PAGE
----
…good art is planning what it will look like.
In my experience simply trying to imagine it all in your mind doesn't really work. In your mind everything works fine and looks great.
Then you start putting paint to paper and...
You suddenly find that picture in your mind doesn't really tell you how you are going to make it all work.
To recap for just a moment, I began this planning process in last week's blog post by saying you can learn a lot from studying the work of artists you admire.
You can start trying their ideas in your own work, and I used this example of Anne London's work.
If Anne's work appealed to you, you could begin by asking yourself: what do I like about her work that I want to see in my own?
Two big things I like are:
1. How she really simplifies her subject and…
2. The way she uses strongly designed color shapes.
You can see more of what I mean here: Anne London
So the next GIANT step in your creative planning is figuring out how you are going to introduce those two qualities in your next piece of art.
You would plan how you are going to do that by doing sketches and using your imagination.
For instance, in my first sketch I am trying to create a strong, interesting color shape. I try to imagine how I could do that with an initial wash of watercolor or smeared pastel or thinned oil paint.
I keep trying to focus only on what I want to be the most important details.
I take what I like about this sketch and strengthen it in my next sketch.
I like the diagonal color shape, but it needs to be more interesting. I imagine how I can give the color shape a looser feel.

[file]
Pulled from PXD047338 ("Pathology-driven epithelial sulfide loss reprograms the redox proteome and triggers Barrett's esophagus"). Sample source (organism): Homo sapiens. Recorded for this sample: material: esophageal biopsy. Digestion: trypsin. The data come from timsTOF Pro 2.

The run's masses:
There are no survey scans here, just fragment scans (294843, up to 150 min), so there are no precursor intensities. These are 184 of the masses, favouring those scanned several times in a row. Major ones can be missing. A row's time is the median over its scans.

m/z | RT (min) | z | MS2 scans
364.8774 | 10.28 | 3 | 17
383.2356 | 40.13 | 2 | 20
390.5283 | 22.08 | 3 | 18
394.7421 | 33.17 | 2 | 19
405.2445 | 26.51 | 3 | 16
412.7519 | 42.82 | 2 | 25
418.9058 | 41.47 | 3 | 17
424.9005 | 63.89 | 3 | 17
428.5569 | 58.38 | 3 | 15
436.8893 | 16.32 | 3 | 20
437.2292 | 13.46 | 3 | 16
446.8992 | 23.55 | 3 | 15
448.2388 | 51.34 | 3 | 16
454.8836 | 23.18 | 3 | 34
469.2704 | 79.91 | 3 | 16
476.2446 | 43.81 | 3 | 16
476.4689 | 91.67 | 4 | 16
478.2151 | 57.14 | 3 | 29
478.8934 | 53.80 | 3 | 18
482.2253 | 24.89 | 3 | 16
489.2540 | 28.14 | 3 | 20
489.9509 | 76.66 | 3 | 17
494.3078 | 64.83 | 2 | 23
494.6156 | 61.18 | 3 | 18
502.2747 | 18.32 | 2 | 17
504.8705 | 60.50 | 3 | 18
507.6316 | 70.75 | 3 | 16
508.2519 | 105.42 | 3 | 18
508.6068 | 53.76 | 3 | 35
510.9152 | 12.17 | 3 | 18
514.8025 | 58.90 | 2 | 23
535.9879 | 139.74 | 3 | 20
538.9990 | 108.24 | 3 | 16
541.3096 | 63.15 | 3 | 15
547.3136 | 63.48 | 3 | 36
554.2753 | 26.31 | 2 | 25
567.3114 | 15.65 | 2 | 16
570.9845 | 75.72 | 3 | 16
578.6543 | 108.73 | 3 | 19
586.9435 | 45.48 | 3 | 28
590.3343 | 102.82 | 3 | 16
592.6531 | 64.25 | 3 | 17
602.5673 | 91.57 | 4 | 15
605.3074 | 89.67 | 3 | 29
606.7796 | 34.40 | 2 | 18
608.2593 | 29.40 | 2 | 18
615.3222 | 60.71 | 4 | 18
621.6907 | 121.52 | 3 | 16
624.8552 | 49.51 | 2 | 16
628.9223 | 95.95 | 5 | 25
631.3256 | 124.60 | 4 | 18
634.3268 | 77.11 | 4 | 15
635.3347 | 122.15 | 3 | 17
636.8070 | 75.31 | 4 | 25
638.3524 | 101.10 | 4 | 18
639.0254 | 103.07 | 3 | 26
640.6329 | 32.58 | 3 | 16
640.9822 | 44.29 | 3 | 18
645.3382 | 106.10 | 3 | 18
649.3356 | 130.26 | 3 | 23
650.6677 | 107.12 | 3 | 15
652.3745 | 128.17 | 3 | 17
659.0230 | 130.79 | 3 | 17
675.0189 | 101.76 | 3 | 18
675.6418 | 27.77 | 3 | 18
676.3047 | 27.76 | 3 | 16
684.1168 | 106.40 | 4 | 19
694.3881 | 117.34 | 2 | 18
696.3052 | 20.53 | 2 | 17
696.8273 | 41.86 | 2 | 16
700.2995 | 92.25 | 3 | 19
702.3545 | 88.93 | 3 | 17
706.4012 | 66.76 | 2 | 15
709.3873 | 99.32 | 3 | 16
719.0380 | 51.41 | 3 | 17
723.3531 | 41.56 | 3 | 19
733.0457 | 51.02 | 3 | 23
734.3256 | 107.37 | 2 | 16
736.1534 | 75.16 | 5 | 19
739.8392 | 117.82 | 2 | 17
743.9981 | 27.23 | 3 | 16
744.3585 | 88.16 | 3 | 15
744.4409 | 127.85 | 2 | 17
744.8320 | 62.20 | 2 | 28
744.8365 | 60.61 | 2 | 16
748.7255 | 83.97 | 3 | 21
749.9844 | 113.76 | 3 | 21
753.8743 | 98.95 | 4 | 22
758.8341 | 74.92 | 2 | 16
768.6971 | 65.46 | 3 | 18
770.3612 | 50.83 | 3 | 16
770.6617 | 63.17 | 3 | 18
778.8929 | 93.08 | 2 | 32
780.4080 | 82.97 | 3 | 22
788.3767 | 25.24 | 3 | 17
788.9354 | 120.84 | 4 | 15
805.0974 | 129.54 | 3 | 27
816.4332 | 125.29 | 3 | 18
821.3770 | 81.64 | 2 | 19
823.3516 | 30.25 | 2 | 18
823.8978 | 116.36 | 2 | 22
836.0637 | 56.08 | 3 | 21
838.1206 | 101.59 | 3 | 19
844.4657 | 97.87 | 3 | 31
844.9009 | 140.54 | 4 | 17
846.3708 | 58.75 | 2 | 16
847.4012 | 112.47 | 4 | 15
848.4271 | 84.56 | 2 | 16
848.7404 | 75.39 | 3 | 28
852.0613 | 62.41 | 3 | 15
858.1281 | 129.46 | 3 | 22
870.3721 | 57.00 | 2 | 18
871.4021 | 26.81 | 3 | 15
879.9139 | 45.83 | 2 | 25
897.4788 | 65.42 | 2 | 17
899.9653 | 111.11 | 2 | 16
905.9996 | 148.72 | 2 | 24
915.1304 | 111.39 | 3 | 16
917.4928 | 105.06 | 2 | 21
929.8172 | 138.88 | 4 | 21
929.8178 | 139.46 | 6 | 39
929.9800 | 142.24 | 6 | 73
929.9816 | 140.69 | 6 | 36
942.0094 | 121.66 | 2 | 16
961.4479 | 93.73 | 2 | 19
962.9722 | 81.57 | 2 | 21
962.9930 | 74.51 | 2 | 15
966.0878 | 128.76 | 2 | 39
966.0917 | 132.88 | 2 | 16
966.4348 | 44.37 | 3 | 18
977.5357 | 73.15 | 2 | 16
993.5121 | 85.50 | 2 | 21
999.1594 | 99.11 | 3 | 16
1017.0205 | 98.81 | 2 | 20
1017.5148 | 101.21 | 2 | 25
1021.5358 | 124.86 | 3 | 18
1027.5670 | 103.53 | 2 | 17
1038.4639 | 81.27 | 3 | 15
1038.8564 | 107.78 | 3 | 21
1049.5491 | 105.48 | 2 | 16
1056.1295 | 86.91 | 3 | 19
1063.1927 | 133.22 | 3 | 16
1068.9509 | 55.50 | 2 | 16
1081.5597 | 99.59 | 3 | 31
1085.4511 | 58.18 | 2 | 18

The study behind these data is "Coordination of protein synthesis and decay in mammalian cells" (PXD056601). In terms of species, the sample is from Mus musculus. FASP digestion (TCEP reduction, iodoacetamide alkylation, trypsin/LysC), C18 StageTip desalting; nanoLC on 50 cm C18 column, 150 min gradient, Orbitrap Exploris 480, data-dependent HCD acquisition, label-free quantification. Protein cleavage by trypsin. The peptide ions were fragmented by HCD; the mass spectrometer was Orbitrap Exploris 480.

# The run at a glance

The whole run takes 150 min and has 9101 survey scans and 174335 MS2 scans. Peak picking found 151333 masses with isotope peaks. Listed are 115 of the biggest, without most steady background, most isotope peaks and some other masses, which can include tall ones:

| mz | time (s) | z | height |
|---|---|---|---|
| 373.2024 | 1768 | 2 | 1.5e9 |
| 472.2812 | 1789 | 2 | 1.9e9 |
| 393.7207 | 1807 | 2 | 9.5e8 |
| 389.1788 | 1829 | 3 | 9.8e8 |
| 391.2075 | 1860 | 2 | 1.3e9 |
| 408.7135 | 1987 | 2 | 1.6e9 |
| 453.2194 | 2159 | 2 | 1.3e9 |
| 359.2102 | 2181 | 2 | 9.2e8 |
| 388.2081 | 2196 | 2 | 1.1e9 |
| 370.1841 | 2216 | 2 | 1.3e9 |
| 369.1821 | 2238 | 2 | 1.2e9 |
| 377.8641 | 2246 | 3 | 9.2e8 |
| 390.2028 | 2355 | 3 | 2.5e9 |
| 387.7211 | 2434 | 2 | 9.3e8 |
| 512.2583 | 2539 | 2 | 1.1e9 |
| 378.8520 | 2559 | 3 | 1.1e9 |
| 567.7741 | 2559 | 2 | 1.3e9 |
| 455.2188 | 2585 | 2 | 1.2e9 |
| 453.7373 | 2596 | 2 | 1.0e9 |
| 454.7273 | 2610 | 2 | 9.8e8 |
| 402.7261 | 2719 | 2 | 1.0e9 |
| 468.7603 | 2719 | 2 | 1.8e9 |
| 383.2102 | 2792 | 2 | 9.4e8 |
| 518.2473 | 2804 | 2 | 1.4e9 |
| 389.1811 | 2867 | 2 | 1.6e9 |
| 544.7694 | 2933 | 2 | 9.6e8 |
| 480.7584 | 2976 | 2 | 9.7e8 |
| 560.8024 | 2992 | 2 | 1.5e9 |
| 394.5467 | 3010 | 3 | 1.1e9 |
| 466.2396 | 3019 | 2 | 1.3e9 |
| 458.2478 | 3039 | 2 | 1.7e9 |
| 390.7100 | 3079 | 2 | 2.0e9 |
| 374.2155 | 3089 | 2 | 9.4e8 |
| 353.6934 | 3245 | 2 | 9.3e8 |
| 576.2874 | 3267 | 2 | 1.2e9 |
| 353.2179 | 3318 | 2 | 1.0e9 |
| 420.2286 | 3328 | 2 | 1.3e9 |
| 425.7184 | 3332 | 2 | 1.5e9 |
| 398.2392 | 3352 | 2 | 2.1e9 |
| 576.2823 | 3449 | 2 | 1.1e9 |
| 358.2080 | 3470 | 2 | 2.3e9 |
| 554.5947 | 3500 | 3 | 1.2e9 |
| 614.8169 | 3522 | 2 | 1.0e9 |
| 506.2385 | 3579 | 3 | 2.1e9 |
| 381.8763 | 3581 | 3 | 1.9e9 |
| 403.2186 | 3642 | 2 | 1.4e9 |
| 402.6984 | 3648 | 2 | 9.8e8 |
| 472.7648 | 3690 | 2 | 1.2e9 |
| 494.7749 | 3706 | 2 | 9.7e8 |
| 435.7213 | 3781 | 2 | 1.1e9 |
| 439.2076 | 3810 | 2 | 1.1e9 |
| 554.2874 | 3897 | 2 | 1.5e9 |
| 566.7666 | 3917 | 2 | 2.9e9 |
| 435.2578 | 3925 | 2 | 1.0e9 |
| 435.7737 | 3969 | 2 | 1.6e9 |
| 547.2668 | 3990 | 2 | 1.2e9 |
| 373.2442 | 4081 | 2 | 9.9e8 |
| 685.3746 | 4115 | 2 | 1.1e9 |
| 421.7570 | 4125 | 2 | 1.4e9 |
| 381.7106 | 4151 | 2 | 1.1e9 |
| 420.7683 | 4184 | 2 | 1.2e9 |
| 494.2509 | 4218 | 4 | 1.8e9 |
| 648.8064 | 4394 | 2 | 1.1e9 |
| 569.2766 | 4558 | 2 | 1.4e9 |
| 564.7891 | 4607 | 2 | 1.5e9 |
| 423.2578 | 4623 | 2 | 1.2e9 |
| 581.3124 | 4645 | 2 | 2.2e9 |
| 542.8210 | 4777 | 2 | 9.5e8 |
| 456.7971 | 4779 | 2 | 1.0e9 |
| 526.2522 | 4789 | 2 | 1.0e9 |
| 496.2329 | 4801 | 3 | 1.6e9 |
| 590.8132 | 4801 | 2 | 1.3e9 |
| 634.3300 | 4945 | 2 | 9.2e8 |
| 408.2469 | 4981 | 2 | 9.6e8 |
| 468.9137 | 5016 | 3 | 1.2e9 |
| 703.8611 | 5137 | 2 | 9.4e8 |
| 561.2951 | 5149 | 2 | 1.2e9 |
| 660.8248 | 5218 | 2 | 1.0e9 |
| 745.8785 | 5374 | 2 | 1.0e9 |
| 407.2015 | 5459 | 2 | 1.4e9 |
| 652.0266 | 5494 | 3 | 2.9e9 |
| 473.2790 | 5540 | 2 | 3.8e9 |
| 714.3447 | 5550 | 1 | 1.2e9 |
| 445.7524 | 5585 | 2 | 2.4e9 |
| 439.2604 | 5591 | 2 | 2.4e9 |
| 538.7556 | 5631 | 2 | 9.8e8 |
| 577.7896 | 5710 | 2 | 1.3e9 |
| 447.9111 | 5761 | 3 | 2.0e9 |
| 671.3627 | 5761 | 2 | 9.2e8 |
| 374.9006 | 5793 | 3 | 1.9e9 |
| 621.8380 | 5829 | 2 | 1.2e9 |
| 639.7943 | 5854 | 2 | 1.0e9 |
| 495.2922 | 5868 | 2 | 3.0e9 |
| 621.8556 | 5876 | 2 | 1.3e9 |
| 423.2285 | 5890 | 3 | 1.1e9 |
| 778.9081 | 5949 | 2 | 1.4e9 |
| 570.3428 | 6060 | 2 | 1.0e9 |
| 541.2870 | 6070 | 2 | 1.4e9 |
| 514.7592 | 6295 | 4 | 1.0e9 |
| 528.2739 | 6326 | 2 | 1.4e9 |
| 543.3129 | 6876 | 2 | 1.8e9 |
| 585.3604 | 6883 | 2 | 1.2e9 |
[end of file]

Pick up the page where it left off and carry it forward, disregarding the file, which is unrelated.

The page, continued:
What if I used diagonal color strokes like she does? I try that, and I like it better.
I begin to imagine how I could put in some loosely painted shadow areas on the bears face.
I want to put more definition in his face, but still maintain the strong diagonal design.
I imagine how I might subtly apply white paint over my color shape to create just enough simple highlights on its head.
I try a couple simple lines to define parts of its body. I want to keep this simple and only partially define them.
In my last sketch I keep the diagonal, but here I try a little more definition in the face. I want to still keep the color shapes loose and free.
I try using stronger lines to define parts of its body. I try to imagine how that will look over the first wash of color.
I'm excited by this last idea.
This is how you work out a good plan for a good piece of art.
Founder of BeginningArtist.com
Without art the crudeness of reality would make the world unbearable. (George Bernard Shaw)
P.S. All these sketches were done about 4 inches high.
They were done fairly quickly using tracing paper, a 4B pencil and a kneaded eraser.
I've mentioned before the virtues of sketching on tracing paper. Do you remember?
I am going to complete in color the design that excited me most.